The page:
This paper analyzed 28 articles on English teacher education out of 413 articles published in Modern English Education over the past 10 years since it was first indexed in the Korea Citation Index, to investigate the trend and characteristics of research on English teacher education in the journal. The articles were categorized and analyzed according to subject (teacher status and school level), research methodology, and research theme. The findings are as follows: Pre-service elementary school teachers were less studied than in-service elementary school teachers, pre-service and in-service secondary school teachers; quantitative, qualitative, and mixed methodologies were employed in similar proportions across the studies; among eight research themes including teacher competence, teacher identity, and teacher training program, teacher cognition was the most studied. These findings show that the journal reflects changes in the field of second language teacher education (SLTE) and the key issues in research on SLTE.
The study investigated the current practices of English teacher education by comparing curriculums of the graduate school of education against five standard domains: 1) language proficiency and its instruction; 2) knowledge in linguistics and applied linguistics; 3) knowledge in literature; 4) pedagogical knowledge and curriculum design; and 5) teacher research and practicum. A total of 2,192 courses operated by 78 schools were analyzed in terms of the distribution, focus, and balance of the five areas. The findings show that only ten schools have separate curriculums for pre-service versus in-service teachers, with the core curriculum centering around the foundational requirements for the pre-service teacher education. The results also demonstrate that the area of pedagogical knowledge and curriculum design ranks the highest with 589 courses, followed by the domain of language proficiency and its instruction with 576 courses. While the areas of literature and linguistics include 489 and 421 courses respectively, they need to strengthen methodological components beyond the theoretical knowledge and understanding of literary works. The courses for teacher research and practicum are quite limited in scope and number, calling for reformulating curriculums towards a more field-sensitive and reflection-driven model for cultivating English teachers with professionalism and teaching excellence.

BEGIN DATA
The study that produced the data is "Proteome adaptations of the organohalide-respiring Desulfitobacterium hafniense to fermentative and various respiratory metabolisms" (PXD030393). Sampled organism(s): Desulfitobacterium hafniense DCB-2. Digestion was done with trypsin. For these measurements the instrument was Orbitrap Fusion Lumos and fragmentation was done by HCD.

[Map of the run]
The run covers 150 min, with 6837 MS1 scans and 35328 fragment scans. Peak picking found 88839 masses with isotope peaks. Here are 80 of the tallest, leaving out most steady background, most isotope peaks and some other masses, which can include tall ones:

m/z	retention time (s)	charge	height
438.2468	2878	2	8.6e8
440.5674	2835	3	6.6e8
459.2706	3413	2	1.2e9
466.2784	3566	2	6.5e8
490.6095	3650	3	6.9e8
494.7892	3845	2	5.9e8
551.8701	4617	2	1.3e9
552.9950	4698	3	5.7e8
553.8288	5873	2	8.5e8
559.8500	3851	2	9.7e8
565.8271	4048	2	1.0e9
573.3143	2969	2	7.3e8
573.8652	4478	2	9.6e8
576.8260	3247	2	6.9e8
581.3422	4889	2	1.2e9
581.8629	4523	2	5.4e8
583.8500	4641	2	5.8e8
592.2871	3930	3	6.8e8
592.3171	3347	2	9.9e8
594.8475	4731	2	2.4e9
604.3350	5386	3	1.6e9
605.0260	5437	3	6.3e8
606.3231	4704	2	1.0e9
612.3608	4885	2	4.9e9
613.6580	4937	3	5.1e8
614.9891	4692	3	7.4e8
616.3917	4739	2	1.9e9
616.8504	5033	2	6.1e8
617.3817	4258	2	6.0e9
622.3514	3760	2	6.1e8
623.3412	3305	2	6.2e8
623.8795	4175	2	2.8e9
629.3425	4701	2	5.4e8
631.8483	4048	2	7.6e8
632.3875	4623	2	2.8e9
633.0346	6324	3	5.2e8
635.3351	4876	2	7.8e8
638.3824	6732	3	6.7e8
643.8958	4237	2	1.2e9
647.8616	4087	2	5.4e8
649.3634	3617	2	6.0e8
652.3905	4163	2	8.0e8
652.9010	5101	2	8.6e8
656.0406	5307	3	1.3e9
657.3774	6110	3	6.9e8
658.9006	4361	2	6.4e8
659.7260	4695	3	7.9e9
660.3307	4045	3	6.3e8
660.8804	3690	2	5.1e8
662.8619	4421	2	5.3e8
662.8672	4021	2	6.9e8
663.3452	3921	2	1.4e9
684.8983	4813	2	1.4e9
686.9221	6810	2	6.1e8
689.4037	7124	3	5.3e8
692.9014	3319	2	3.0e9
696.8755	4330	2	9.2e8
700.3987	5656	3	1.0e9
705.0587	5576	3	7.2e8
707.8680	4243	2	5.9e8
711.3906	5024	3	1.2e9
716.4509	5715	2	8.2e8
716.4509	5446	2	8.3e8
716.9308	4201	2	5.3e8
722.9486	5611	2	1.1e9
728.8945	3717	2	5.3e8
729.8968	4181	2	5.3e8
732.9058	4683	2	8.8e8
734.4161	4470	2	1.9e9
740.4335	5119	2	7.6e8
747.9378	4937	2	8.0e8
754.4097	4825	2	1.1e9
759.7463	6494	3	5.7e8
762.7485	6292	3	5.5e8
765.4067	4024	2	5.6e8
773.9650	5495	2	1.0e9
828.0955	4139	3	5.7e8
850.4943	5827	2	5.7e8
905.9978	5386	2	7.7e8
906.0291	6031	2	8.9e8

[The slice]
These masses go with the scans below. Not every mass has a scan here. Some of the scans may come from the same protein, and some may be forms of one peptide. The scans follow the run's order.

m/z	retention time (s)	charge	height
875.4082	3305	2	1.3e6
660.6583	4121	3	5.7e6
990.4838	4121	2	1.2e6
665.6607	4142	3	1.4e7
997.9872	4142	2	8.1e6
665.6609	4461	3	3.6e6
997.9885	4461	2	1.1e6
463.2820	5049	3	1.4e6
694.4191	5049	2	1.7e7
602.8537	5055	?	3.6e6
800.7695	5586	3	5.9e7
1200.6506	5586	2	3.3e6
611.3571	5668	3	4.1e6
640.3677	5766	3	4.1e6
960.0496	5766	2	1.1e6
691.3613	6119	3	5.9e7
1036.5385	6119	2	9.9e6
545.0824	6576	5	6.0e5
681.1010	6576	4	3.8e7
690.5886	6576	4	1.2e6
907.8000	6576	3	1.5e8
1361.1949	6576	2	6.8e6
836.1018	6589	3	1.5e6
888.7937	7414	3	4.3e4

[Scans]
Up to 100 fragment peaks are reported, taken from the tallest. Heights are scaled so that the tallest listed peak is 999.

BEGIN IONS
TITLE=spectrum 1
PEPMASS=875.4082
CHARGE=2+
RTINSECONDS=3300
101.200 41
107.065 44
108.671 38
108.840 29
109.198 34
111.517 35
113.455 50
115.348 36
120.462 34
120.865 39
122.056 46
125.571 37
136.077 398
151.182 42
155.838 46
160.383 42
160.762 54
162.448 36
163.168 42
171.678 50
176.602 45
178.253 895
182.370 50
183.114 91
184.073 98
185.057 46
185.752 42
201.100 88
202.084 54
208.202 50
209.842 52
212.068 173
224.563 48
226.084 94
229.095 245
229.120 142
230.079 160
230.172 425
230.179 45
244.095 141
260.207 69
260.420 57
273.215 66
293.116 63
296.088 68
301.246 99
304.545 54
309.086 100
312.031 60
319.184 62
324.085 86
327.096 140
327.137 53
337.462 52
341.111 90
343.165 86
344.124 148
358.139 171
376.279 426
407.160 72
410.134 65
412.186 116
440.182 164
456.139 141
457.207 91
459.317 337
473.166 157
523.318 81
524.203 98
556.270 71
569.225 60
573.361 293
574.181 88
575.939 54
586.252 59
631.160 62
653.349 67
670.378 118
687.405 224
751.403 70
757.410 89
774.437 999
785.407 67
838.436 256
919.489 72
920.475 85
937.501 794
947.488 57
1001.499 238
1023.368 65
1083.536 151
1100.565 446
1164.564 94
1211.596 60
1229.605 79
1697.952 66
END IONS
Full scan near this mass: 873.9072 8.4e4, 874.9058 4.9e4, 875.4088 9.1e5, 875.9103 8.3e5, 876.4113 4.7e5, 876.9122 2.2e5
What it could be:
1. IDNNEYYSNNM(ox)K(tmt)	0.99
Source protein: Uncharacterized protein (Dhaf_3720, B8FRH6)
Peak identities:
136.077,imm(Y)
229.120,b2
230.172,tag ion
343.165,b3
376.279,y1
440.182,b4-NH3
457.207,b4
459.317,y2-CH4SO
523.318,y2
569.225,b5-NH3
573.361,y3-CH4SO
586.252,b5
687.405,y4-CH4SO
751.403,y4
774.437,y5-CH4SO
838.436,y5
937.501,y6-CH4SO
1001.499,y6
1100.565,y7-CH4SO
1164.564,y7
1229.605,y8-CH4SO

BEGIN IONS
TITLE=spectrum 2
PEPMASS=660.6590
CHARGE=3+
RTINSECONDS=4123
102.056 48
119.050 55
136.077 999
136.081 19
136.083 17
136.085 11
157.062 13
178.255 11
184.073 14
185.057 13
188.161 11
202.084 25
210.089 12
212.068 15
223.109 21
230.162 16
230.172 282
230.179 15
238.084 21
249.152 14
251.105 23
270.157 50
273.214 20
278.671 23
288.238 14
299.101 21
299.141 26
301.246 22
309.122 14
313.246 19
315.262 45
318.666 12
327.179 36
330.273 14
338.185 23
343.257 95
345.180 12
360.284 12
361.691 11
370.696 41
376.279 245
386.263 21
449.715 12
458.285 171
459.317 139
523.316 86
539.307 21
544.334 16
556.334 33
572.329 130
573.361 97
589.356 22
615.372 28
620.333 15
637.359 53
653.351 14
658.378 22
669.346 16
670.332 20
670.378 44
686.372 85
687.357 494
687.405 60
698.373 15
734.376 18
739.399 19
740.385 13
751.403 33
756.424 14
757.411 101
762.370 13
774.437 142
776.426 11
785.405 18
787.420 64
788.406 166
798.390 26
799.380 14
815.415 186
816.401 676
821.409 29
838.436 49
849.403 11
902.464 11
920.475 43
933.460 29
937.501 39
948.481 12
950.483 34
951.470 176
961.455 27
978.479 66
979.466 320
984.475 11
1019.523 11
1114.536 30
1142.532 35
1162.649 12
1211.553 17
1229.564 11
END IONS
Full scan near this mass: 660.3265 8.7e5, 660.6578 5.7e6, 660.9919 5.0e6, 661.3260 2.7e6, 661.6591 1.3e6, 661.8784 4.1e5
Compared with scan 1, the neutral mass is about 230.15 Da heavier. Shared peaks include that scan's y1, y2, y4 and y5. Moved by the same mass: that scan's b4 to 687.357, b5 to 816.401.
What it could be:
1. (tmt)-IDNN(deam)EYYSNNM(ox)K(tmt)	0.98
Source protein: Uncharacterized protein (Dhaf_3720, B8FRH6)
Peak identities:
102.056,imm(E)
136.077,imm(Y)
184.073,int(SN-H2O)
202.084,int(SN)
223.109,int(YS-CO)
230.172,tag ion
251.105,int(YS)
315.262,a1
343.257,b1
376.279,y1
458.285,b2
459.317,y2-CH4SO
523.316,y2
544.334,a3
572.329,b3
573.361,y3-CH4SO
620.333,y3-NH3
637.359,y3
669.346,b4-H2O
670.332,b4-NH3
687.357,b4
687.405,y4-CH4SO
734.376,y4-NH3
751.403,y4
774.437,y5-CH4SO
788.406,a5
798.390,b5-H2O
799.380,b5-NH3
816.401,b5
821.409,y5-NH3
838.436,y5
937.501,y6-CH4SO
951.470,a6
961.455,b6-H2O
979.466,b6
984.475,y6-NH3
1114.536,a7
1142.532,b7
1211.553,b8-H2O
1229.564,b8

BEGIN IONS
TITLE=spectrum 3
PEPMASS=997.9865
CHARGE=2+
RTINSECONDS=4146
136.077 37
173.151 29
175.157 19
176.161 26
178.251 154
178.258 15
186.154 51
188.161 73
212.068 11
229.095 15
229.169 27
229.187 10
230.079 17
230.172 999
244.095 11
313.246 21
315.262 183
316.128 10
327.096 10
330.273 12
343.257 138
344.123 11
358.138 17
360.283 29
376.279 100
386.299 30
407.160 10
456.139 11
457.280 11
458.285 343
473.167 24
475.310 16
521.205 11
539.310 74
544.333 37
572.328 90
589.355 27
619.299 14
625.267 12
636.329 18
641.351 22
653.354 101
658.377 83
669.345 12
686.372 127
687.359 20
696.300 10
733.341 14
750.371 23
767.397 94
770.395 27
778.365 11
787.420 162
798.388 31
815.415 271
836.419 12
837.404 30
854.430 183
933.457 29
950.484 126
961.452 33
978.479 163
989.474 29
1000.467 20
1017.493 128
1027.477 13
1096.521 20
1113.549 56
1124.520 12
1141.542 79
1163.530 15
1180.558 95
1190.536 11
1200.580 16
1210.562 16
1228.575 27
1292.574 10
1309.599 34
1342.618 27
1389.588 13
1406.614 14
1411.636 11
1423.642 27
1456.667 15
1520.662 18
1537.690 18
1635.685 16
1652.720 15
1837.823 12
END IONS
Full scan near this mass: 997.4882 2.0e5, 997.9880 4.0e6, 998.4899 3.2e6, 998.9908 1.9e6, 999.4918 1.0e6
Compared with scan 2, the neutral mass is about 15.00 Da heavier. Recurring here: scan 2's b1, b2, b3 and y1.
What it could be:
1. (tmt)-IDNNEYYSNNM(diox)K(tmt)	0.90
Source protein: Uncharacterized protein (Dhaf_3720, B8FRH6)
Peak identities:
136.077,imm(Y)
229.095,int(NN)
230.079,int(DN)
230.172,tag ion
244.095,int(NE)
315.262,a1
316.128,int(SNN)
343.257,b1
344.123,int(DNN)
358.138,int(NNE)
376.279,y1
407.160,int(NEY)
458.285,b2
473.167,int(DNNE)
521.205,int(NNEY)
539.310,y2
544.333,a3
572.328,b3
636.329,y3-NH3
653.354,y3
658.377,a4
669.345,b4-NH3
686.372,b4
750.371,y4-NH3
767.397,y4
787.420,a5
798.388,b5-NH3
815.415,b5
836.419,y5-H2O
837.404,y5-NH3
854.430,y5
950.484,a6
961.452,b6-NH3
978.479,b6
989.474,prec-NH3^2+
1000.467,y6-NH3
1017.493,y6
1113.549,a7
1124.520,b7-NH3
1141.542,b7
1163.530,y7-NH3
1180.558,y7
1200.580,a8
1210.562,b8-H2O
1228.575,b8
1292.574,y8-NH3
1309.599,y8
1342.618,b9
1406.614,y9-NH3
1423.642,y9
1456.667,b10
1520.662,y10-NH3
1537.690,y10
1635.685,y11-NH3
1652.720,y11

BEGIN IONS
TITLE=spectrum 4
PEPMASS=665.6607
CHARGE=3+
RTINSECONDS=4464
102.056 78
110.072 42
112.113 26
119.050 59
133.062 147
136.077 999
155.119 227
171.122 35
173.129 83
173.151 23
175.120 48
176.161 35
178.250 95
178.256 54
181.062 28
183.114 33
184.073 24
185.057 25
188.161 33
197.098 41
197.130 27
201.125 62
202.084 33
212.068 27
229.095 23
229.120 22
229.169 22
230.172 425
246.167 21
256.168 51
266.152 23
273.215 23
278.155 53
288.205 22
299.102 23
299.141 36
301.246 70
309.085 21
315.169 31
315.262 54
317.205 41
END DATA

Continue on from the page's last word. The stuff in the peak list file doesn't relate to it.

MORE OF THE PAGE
This study aimed to explore whether a rubric was effective for promoting raters’ scoring consistency when evaluating English learners’ essays. The experienced raters’ scores of Korean university students, with a rubric, were analyzed qualitatively and quantitatively. The scores of inexperienced raters with the rubric were compared with those without the rubric. Each group’s scores were compared using t-tests (also with inter-rater reliability tests) and theinexperienced groups’ scores were compared using ANOVA. With the rubric, the inexperienced raters showed a similar way of evaluating students’ performance to the experienced raters while those without the rubric could not. The former scored the essays consistently both within and across the semesters, but the latter could do so only within the semesters (post-test scores were higher than pre-test scores within each semester). The scores of each test given by the inexperienced raters with the rubric were not statistically different, which was not true for the experienced with the rubric. This implies that rubrics are effective in promoting inexperienced raters’ scoring consistency, especially when raters evaluate essays at the same time rather than when evaluating at different times even with a rubric. The details of the results are given, and the significance is discussed.
The shared book reading experience is hailed as a cornerstone for children’s language development and academic success in their later years. However, relatively little research has been done in Korean preschoolers’ English book reading. This study aimed to investigate Korean mothers’ communication behaviors and their use of questioning when they share books with their children in home settings. Seventeen mothers and their 4- to 6-year-old (Korean age) children from middle income families participated in the study. They shared one Korean and one English book and audio-recorded their readings, followed by an online questionnaire. Their recordings were transcribed verbatim into the CHILDES program and then analyzed into 13 communication behaviors. A paired samples t-test revealed that the Korean mothers used evaluation more often when they read the Korean book than they did with the English book, while they used translation and directives more often in reading the English book. As for questioning, the mothers preferred to use recall prompts the most, asking about aspects of the story on average; however, the question types did not make any differences in both language readings. Some pedagogical discussions are addressed for the parents and educators who teach English through book reading.